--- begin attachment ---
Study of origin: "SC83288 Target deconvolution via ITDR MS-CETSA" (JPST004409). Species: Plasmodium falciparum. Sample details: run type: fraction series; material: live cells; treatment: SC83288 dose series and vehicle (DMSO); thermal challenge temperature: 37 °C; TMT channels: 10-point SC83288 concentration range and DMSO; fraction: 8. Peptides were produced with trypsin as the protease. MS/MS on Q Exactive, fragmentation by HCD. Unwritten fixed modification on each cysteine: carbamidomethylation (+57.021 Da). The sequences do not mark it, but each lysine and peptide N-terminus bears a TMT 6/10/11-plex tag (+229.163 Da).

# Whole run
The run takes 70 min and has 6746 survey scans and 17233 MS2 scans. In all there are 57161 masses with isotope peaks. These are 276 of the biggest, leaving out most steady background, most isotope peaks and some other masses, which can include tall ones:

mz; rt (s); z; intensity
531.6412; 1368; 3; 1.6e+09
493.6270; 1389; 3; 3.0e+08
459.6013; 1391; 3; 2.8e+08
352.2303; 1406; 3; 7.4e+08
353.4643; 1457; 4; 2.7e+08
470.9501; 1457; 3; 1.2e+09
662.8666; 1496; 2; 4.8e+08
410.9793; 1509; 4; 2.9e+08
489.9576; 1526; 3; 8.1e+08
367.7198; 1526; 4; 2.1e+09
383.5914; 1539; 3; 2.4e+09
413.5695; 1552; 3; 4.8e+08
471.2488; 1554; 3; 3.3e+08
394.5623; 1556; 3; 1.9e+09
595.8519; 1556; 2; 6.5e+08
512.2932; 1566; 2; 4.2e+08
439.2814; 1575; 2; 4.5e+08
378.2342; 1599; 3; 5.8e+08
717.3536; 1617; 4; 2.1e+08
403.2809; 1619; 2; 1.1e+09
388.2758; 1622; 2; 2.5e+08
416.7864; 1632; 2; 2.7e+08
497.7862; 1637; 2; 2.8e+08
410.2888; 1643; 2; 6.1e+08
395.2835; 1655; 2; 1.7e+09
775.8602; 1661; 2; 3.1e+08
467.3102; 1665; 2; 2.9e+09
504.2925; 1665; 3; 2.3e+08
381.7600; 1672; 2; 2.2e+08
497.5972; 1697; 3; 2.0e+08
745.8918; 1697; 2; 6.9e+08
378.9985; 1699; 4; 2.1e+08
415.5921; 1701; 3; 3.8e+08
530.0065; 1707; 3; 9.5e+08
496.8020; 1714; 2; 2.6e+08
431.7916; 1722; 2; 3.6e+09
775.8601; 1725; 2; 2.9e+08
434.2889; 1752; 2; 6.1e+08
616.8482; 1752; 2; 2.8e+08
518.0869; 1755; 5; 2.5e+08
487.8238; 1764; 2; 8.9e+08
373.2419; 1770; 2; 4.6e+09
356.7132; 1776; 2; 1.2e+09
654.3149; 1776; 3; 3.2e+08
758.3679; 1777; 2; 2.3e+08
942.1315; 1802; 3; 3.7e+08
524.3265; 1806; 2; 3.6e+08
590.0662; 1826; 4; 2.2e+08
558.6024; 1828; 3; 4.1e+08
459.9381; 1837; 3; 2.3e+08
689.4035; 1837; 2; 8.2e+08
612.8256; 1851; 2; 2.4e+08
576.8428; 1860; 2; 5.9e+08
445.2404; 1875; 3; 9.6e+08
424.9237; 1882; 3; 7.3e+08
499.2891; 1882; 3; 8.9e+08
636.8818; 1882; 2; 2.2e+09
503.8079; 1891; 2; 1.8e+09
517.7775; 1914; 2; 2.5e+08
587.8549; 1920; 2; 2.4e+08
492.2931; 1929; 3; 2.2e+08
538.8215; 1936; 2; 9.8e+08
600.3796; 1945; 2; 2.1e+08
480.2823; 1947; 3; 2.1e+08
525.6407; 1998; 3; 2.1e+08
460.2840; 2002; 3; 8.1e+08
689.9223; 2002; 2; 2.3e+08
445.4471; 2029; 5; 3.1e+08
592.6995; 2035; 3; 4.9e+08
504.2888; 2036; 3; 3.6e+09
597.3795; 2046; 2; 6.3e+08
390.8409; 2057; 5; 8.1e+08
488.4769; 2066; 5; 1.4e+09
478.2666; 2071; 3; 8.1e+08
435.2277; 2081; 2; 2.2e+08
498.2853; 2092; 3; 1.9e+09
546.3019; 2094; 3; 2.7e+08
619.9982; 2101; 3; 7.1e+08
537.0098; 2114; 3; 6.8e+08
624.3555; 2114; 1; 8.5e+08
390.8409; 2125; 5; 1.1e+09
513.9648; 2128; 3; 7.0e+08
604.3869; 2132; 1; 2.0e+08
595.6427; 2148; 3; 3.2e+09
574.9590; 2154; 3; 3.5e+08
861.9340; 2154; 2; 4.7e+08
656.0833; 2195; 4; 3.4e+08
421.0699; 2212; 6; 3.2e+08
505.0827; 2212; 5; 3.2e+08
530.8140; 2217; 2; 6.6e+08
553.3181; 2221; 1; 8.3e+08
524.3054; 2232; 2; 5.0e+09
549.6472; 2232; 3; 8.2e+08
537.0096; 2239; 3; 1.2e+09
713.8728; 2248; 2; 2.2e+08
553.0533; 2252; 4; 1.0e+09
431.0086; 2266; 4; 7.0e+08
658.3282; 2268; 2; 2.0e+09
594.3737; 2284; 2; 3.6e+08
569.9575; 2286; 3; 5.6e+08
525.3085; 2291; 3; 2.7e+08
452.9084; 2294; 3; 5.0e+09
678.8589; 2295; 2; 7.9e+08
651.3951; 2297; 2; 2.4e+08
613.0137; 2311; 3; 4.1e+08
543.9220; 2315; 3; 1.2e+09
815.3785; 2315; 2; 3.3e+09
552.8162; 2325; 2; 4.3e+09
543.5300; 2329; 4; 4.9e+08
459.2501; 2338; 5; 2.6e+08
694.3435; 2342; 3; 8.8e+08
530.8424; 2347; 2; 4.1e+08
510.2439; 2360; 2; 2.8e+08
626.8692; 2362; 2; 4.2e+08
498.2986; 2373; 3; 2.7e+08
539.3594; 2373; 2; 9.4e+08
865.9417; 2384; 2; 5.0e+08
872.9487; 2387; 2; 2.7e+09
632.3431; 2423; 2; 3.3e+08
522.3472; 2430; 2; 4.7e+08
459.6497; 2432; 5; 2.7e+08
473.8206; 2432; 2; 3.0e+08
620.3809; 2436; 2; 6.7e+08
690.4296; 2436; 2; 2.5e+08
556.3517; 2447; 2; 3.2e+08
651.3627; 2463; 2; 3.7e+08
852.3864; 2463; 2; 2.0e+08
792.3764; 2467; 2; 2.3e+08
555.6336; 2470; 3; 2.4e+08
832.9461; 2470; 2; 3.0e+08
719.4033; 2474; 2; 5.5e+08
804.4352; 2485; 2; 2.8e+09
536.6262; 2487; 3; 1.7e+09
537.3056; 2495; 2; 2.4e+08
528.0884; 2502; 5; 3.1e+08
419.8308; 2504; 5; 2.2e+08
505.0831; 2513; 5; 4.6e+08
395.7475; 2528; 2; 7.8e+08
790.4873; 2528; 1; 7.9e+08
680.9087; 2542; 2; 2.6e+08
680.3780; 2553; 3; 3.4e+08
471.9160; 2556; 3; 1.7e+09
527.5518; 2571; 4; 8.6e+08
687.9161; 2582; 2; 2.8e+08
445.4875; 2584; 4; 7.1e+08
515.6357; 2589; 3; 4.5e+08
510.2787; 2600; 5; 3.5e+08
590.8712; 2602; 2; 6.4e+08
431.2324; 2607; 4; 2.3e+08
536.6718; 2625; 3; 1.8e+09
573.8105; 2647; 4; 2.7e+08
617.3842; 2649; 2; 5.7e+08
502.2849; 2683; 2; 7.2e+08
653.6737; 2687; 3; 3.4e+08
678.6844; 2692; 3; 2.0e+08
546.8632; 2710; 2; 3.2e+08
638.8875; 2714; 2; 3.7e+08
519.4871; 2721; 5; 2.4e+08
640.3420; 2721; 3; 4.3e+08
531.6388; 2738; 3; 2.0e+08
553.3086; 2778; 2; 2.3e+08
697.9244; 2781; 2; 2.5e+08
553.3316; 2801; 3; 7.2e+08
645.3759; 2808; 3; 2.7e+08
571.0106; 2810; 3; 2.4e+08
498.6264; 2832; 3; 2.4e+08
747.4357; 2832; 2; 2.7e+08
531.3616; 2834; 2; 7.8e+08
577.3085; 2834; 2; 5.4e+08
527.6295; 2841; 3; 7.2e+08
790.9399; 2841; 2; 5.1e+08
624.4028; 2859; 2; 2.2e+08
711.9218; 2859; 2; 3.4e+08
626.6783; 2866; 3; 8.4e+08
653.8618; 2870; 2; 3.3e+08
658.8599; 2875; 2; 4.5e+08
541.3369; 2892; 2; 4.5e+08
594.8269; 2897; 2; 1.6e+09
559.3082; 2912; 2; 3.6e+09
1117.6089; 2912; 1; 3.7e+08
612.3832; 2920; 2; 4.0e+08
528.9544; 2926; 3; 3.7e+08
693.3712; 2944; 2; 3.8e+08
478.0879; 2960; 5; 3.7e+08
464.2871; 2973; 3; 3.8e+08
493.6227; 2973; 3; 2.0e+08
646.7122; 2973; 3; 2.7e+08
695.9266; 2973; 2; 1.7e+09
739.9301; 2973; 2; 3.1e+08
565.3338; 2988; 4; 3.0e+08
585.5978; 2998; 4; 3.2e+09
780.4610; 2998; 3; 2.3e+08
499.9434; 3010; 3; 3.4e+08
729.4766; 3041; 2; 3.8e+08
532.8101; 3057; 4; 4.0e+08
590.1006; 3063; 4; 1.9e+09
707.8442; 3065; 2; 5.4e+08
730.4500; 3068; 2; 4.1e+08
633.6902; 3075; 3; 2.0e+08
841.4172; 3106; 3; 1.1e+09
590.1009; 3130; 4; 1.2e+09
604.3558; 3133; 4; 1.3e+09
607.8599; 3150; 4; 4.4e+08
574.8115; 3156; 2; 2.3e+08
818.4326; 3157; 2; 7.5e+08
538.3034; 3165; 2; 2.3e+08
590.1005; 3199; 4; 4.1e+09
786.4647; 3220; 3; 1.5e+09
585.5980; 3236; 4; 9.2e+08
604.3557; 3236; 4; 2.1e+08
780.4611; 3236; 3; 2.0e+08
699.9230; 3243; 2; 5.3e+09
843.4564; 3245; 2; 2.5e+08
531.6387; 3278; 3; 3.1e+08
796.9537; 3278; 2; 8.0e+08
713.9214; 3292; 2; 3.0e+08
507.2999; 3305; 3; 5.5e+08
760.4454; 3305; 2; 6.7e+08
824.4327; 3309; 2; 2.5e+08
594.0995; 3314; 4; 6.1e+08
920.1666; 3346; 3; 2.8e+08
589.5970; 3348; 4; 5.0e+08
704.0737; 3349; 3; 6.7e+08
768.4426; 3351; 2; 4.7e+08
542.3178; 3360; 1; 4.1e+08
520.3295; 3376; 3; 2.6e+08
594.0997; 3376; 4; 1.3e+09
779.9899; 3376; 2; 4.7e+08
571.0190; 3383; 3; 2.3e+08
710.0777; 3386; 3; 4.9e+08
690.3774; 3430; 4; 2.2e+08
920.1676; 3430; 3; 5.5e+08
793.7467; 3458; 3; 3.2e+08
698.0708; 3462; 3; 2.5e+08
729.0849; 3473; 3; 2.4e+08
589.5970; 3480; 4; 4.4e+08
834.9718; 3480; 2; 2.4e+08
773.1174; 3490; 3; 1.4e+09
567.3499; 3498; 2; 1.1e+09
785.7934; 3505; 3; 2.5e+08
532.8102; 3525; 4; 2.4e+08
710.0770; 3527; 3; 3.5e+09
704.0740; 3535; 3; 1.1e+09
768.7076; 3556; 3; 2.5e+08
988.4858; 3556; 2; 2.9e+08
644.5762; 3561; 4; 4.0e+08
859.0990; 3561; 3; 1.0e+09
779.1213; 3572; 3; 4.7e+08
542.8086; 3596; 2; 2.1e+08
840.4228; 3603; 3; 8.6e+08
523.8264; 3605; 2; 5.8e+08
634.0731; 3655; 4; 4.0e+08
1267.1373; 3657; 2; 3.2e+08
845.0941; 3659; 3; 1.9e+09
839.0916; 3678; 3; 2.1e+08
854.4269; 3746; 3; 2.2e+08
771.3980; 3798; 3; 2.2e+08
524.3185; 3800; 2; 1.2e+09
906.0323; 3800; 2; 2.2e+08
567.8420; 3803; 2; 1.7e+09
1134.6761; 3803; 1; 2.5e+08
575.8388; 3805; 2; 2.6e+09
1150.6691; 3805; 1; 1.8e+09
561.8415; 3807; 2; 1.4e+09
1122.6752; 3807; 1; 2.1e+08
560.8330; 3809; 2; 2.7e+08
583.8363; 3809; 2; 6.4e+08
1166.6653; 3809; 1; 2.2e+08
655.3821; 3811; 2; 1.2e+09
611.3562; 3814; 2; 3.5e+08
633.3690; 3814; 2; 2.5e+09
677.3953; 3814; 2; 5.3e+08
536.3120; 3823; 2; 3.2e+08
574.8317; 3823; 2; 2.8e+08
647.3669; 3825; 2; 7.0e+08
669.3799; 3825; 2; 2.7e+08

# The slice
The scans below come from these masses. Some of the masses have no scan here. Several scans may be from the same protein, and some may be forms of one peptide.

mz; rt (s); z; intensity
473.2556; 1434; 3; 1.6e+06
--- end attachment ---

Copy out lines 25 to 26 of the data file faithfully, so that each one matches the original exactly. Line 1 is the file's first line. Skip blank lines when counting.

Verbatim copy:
388.2758; 1622; 2; 2.5e+08
416.7864; 1632; 2; 2.7e+08